UW School of Dentistry

OS 532

Sedation and Pain Control

O. Ross Beirne

2 Credits / Quarter 9 (Autumn, Third Year)

Course Description

Techniques of sedation (e.g., oral, inhalational, intravenous) and acute pain control.

Educational Objectives

The student will gain knowledge in the principles of sedation and acute pain management. Objectives of the course include an understanding of (1) the pathophysiology of acute orofacial pain, (2) the peripheral and central nervous system mechanisms that mediate acute pain, (3) the psychological impact of dental fear and how to recognize it, (4) the continuum of depressed levels of consciousness (e.g., conscious sedation, general anesthesia), (5) the physiology and pharmacology of sedatives appropriate for dentistry, (6) the criteria used for selecting appropriate dental patients for sedation, (7) sedation techniques and physiological monitoring of the sedated patient, (8) sedation emergencies and their management.

Course Outline

Lecture topics include: the neurobiology of acute pain, the psychology and physiology of dental fear, psychological and physiological assessment of dental patients to be sedated, the pharmacology and physiology of sedatives commonly used in dentistry, the use of inhalational agents (i.e., nitrous oxide) to reduce anxiety, the use of oral medications to produce sedation, physiological monitoring of the sedated patient, and managing sedation-related emergencies.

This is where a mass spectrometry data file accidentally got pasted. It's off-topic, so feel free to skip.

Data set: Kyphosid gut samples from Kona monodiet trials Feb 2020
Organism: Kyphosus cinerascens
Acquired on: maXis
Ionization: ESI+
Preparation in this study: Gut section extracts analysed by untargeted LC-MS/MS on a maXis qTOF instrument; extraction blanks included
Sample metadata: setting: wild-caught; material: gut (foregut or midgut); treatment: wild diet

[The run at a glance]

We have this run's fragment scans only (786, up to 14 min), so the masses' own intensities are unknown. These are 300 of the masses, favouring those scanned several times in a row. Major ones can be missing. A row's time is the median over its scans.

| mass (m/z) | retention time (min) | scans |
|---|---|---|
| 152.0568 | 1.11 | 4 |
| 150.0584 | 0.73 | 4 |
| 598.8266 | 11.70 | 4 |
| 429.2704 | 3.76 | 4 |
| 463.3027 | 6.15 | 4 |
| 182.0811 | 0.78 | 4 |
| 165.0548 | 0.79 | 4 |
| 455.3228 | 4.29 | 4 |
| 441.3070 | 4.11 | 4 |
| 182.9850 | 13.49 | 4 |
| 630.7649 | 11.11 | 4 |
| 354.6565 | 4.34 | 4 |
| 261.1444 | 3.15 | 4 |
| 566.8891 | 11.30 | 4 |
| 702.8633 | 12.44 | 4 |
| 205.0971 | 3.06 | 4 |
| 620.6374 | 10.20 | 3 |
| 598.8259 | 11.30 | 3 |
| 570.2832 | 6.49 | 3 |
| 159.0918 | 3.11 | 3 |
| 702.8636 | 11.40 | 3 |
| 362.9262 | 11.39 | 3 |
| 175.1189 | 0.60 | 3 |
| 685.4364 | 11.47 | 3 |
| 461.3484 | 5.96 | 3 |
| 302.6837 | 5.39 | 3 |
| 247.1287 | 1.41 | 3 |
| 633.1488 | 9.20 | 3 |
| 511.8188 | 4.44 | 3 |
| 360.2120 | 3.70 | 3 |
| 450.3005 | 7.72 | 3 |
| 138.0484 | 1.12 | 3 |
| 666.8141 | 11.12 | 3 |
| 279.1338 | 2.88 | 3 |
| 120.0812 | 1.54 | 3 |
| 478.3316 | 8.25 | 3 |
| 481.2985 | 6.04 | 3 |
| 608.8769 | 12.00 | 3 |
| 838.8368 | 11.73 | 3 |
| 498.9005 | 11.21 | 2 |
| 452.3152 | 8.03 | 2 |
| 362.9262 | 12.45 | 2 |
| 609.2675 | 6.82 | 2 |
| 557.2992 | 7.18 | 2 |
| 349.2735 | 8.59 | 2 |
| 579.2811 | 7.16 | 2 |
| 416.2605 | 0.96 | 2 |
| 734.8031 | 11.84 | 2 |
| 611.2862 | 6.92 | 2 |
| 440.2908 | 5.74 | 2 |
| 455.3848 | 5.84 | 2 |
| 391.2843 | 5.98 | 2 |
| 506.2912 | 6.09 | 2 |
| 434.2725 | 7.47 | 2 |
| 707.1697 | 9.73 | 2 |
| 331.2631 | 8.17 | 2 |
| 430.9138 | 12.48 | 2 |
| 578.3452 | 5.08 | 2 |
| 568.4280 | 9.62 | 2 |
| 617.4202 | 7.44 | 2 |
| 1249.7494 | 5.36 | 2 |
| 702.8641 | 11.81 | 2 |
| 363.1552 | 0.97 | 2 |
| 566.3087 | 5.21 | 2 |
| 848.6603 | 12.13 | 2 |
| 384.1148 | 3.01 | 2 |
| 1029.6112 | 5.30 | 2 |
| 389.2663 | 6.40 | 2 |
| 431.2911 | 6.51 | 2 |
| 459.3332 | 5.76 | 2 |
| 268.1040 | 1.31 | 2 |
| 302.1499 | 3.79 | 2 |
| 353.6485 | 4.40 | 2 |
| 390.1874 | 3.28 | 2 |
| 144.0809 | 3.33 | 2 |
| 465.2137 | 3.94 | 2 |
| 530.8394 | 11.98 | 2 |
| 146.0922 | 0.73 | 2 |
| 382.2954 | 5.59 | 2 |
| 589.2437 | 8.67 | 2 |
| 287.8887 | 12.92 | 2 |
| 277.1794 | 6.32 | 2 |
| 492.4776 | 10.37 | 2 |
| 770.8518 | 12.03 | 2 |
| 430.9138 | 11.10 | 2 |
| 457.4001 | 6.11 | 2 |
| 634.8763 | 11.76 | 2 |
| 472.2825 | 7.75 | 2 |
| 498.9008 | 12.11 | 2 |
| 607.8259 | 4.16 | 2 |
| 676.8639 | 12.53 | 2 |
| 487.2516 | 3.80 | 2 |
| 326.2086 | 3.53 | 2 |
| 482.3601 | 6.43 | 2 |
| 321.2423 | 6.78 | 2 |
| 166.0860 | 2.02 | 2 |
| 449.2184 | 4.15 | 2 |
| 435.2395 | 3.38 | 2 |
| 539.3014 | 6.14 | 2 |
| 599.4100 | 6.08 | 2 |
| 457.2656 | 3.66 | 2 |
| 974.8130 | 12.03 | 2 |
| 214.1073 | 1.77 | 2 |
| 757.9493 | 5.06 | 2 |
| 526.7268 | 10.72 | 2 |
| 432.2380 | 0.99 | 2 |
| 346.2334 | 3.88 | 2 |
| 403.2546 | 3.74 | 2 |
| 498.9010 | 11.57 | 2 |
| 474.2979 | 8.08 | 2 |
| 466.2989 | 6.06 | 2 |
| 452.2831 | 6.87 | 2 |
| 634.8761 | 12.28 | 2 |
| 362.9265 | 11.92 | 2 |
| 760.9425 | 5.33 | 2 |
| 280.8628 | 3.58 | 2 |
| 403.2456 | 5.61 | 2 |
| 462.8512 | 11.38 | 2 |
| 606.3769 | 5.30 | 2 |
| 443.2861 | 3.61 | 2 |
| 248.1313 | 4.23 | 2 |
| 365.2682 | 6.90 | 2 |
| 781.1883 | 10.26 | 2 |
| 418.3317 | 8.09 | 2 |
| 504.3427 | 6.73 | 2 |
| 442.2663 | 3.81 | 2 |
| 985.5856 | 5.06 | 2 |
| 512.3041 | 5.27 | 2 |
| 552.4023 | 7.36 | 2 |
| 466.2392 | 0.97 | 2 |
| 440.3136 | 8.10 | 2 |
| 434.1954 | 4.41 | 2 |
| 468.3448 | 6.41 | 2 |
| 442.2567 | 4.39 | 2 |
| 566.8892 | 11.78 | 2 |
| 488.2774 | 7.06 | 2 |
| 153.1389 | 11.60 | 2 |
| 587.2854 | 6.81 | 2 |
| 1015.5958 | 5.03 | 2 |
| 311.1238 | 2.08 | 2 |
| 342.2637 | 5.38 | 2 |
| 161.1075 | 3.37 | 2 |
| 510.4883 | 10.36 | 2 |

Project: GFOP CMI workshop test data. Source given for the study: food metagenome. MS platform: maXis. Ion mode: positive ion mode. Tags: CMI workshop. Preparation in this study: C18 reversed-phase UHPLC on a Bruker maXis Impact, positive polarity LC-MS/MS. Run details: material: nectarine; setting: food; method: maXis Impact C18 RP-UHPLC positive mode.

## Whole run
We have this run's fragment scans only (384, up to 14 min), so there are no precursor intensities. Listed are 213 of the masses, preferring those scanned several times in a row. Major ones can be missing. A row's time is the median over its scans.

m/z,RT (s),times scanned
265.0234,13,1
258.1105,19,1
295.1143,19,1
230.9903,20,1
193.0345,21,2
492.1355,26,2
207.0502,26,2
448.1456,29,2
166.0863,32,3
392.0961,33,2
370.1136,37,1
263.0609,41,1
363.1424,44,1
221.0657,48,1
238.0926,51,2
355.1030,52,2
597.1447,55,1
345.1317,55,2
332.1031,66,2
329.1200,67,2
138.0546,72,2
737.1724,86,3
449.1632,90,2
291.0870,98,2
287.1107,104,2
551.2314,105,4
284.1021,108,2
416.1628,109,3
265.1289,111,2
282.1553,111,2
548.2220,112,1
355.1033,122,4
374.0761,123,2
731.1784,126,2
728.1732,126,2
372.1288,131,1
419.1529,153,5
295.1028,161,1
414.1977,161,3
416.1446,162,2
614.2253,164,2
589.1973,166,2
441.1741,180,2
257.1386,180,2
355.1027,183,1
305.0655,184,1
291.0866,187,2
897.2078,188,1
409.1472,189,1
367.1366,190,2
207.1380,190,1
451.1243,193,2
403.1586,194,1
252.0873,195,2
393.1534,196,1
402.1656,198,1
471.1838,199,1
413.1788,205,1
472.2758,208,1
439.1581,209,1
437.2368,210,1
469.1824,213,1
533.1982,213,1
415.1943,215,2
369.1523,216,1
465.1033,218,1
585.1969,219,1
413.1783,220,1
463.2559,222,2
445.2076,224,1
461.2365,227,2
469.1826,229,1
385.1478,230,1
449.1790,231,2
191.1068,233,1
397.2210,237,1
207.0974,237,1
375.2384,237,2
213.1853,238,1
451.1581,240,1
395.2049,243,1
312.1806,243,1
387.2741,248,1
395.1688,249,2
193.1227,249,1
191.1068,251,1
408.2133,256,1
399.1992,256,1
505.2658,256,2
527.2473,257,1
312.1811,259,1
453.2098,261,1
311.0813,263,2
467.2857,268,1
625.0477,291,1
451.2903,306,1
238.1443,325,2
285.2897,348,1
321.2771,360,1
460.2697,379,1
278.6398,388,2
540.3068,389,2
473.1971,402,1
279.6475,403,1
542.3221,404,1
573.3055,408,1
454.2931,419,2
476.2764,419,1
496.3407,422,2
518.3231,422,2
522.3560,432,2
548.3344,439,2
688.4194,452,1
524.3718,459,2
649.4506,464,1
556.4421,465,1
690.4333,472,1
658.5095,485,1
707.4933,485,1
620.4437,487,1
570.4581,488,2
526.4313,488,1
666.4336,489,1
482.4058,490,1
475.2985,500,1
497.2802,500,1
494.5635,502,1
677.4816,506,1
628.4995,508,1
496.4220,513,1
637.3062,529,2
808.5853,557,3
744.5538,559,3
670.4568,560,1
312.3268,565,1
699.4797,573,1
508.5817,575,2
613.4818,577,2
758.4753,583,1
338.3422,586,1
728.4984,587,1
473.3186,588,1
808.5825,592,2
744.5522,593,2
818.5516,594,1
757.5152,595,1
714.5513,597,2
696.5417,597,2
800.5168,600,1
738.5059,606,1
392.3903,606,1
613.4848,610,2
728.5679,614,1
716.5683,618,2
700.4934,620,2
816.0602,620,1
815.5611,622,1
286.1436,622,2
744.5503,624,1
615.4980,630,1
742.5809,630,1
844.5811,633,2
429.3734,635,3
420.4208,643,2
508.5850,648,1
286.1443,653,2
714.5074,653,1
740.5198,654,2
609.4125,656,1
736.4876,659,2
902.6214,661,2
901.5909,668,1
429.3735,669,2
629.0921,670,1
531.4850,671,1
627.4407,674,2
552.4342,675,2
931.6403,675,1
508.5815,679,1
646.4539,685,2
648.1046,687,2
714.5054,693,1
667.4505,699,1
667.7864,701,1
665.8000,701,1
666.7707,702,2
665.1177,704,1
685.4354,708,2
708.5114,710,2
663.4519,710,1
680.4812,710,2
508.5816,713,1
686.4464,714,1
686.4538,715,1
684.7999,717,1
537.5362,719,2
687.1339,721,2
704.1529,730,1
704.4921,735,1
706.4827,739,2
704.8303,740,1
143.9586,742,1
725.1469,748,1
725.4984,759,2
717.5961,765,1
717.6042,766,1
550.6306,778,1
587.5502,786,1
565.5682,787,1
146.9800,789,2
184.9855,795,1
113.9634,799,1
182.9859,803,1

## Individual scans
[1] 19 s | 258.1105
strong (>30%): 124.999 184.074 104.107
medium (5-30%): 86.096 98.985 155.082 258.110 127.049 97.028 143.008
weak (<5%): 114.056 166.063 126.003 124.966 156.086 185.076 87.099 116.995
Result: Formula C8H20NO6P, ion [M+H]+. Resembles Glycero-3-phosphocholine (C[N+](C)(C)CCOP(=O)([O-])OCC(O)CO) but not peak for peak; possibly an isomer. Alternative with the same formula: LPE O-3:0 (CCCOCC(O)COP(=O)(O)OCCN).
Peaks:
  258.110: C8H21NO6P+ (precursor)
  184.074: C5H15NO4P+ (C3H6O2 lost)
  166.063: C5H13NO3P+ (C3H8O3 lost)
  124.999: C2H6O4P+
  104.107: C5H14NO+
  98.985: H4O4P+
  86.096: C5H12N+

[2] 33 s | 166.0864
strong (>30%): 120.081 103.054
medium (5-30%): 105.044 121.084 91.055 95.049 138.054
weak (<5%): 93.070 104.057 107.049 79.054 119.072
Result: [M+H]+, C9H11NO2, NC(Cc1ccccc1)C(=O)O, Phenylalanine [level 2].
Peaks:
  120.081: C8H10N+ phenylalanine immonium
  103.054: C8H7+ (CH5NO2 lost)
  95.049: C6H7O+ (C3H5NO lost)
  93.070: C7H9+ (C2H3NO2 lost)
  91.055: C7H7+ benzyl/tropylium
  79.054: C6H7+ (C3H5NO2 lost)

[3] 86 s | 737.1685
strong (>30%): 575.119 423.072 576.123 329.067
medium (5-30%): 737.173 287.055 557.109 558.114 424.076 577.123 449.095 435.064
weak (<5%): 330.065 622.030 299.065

Course Expectations

To successfully meet the requirements of this course, the students must attend all lectures and the practical session. Students must also demonstrate their knowledge of the lecture arterials by accumulating sufficient points in the midterm and the final examinations. Effective Winter Quarter 2007, completion of on-line course evaluation is a requirement of this course. Failure to comply will result in an “Incomplete” grade being assigned.

Competencies Addressed

  • UWSOD Competency 1: Examine a patient using contemporary diagnostic methods to evaluate the head and neck region and to reach a diagnosis of the patient’s oral and craniofacial health status.
  • UWSOD Competency 5: Recognize the limits of their expertise and seek consultation with other health care providers to facilitate patient care.
  • UWSOD Competency 6: Manage acute and chronic orofacial and dental pain.
  • UWSOD Competency 9: Manage medical emergencies in dental practice by providing basic life support.
  • UWSOD Competency 22: Utilize critical thinking in assessing technical and scientific information for use in identifying patient needs and treatments.
  • UWSOD Competency 25: Manage a diverse patient population and have the interpersonal and communication skills to function successfully in a multicultural work environment.

*last updated: 11/7/2011